Issues of citizenship and same-sex parenting have come together in one case that could have repercussions for couples in Pennsylvania and across the country. Two married men used an egg donor and a surrogate mother to conceive and carry twin sons, who were born in September 2016. The process involved using the sperm of both fathers, so one child was each father’s biological son. The two men were living in Canada at the time of the birth; one father is a U.S. citizen while the other father is an Israeli citizen.

After the births, the fathers sought to report their births abroad to the U.S. consulate and receive passports for the boys. However, while the State Department provided a certificate and passport to the biological son of the U.S.-citizen father, it refused to do the same for the biological son of the Israeli father. The fathers filed suit, challenging the government’s decision, and a federal judge agreed with them in February 2019. The judge said that any child born during the marriage of his or her parent does not need to show a proven biological relationship to be considered their child.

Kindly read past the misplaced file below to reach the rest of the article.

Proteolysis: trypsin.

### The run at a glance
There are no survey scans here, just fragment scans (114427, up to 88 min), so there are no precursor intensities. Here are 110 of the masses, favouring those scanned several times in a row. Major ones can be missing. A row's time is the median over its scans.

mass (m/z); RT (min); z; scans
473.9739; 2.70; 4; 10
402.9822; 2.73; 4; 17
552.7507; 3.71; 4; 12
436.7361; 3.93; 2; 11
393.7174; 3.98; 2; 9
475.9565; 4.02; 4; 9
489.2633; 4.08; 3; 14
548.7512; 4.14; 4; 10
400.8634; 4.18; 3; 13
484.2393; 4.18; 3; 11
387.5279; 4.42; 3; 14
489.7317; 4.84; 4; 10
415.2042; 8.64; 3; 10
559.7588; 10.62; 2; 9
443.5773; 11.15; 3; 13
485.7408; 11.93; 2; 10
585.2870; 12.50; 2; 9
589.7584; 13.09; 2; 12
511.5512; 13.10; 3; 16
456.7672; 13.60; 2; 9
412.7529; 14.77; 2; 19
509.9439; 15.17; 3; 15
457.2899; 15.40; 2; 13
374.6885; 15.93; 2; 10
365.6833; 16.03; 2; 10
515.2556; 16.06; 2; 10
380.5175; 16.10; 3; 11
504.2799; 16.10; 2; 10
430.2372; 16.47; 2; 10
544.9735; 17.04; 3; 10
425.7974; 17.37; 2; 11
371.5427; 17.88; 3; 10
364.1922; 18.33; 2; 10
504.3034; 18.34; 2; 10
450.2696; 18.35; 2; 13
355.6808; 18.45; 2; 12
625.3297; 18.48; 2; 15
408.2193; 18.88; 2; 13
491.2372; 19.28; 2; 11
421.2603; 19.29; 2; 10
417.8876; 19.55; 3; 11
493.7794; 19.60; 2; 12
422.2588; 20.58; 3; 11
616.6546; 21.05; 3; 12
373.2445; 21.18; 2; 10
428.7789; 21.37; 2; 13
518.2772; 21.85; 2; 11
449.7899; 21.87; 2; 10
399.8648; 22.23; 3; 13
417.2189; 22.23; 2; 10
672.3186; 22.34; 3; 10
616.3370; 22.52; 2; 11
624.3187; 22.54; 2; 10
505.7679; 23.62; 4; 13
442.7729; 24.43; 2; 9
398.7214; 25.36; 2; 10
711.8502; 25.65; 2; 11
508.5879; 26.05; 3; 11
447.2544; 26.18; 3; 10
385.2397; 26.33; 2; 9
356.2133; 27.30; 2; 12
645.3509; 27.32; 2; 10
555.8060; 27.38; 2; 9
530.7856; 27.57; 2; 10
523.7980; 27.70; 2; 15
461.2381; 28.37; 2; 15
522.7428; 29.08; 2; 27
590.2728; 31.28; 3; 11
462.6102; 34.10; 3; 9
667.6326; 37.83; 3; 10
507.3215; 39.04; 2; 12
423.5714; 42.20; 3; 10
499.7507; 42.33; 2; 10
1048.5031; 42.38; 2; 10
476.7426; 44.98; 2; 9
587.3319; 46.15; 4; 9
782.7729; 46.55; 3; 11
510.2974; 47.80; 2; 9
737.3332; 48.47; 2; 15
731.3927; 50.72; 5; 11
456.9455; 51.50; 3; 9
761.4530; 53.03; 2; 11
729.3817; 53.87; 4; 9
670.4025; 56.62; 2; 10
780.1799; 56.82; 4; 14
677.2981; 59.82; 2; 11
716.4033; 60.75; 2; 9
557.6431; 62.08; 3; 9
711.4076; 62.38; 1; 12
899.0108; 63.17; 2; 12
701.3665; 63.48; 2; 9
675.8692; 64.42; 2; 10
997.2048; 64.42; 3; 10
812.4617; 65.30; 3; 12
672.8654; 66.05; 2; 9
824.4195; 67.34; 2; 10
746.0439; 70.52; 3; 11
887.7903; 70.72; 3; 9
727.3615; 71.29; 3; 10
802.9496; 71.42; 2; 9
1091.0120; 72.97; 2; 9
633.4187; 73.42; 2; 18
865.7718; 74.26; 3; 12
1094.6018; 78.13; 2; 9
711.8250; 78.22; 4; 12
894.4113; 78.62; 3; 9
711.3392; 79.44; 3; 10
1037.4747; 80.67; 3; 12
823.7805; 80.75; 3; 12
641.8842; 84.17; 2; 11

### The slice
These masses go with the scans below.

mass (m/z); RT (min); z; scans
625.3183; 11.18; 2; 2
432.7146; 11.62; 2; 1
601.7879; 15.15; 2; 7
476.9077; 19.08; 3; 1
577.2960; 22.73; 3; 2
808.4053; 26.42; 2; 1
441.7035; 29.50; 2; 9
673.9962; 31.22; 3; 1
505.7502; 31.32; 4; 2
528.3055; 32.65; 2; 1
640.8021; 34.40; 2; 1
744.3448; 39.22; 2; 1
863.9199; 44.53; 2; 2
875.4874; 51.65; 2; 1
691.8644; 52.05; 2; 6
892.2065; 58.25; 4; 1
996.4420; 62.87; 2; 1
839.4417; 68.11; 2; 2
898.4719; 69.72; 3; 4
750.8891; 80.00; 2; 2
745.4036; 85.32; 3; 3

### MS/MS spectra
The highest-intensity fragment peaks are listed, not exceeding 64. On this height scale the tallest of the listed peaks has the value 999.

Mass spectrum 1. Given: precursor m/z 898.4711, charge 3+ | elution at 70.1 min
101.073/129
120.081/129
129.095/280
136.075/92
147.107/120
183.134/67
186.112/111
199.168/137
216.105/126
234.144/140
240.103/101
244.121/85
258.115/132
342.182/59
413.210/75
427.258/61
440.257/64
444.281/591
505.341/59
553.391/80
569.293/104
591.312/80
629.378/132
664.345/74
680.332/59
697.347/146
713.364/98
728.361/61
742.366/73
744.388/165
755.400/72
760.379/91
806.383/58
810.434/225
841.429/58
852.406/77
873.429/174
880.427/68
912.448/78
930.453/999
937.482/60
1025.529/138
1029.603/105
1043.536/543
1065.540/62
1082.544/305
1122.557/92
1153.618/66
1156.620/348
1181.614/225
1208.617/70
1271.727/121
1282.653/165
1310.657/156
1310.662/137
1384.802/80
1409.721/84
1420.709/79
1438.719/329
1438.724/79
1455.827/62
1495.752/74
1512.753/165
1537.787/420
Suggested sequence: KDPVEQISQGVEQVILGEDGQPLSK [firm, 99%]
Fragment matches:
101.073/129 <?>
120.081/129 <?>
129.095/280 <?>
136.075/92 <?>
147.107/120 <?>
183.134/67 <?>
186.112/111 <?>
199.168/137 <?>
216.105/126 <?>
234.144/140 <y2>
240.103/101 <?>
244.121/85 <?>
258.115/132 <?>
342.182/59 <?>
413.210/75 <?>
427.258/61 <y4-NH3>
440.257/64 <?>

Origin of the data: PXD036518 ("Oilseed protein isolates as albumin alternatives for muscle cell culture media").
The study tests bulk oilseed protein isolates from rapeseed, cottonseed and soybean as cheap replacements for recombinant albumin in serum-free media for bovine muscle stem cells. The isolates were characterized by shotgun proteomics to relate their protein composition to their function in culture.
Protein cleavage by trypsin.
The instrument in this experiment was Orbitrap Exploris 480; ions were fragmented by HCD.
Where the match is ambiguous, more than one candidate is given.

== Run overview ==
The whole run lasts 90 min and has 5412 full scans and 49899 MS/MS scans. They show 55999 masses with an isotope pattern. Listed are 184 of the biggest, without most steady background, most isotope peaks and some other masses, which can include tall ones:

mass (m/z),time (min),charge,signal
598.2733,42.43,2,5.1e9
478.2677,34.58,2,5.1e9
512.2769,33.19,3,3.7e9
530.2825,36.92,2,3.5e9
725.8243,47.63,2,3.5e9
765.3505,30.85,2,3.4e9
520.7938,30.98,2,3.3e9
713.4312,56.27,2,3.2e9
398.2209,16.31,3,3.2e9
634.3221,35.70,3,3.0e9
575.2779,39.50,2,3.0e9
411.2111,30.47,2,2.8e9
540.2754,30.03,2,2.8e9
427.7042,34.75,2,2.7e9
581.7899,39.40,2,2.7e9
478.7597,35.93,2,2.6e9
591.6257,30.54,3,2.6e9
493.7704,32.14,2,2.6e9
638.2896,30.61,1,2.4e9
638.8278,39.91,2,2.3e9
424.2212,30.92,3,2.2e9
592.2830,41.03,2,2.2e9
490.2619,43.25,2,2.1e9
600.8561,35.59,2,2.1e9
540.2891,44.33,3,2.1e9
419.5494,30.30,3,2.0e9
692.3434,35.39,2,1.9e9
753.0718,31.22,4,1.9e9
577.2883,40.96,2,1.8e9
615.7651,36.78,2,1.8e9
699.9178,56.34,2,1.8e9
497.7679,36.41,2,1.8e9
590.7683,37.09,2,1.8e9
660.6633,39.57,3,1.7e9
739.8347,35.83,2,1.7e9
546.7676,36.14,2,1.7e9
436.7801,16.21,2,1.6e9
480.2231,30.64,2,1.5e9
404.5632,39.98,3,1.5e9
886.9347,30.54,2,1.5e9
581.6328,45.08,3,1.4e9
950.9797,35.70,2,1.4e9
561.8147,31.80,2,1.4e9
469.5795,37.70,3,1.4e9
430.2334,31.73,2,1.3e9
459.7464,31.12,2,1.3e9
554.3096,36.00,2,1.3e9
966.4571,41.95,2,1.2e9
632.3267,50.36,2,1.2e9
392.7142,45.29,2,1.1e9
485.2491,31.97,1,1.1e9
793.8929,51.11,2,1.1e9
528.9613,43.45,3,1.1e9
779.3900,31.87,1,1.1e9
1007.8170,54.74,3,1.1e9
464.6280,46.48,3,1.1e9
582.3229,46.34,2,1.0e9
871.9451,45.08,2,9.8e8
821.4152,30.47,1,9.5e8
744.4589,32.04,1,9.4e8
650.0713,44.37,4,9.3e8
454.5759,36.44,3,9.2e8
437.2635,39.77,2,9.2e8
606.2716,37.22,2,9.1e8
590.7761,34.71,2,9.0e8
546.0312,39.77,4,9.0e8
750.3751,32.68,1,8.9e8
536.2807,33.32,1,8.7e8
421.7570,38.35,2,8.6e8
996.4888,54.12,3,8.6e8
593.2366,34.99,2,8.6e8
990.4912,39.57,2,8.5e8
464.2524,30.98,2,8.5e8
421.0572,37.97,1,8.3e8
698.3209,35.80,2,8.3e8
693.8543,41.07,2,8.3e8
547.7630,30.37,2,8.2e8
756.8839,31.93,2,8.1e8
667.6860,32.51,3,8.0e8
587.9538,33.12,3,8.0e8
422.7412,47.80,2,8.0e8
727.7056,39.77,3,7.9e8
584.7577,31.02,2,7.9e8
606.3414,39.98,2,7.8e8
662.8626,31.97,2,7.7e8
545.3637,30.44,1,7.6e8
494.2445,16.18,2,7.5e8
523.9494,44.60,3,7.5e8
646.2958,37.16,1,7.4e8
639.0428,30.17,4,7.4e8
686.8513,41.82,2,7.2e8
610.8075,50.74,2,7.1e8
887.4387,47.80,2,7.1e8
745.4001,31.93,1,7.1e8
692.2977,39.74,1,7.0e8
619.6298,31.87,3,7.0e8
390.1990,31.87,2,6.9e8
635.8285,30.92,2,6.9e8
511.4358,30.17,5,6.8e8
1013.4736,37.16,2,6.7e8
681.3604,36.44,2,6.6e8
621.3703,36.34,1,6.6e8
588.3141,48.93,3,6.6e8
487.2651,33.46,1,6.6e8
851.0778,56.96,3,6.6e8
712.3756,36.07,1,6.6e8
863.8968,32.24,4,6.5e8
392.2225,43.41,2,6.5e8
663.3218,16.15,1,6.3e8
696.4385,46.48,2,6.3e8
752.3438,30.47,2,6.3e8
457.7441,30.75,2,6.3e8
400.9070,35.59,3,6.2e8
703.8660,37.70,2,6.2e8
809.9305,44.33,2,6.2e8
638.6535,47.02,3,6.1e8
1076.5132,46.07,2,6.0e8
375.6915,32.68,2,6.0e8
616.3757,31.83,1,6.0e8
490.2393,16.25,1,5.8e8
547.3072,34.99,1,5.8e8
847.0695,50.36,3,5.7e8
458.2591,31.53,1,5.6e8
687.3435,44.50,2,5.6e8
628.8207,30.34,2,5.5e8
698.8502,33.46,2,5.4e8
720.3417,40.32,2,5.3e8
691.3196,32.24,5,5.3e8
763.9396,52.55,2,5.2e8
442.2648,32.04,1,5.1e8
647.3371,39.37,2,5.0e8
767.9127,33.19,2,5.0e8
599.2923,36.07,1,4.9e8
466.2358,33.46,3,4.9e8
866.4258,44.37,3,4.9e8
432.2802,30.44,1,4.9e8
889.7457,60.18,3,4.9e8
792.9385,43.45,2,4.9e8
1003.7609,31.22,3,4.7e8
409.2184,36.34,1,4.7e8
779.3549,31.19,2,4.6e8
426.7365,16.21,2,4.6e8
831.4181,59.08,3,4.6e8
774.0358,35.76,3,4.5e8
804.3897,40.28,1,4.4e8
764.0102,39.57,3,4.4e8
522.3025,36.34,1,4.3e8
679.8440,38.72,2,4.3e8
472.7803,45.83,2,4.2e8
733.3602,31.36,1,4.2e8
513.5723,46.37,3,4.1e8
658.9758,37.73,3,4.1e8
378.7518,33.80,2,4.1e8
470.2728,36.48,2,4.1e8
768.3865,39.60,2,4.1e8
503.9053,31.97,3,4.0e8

The fathers had argued that the State Department’s approach violated their rights to due process under the Fifth Amendment to the Constitution. The judge did not rule on the issue, finding that the family’s position was right and the State Department was in error. Advocates cheered the ruling and urged the federal government to officially change its policy to protect the rights of same-sex parents.

Some families with international connections may be concerned about certain immigration laws. An immigration lawyer can advise parents about how they can protect the rights of their growing family under the law.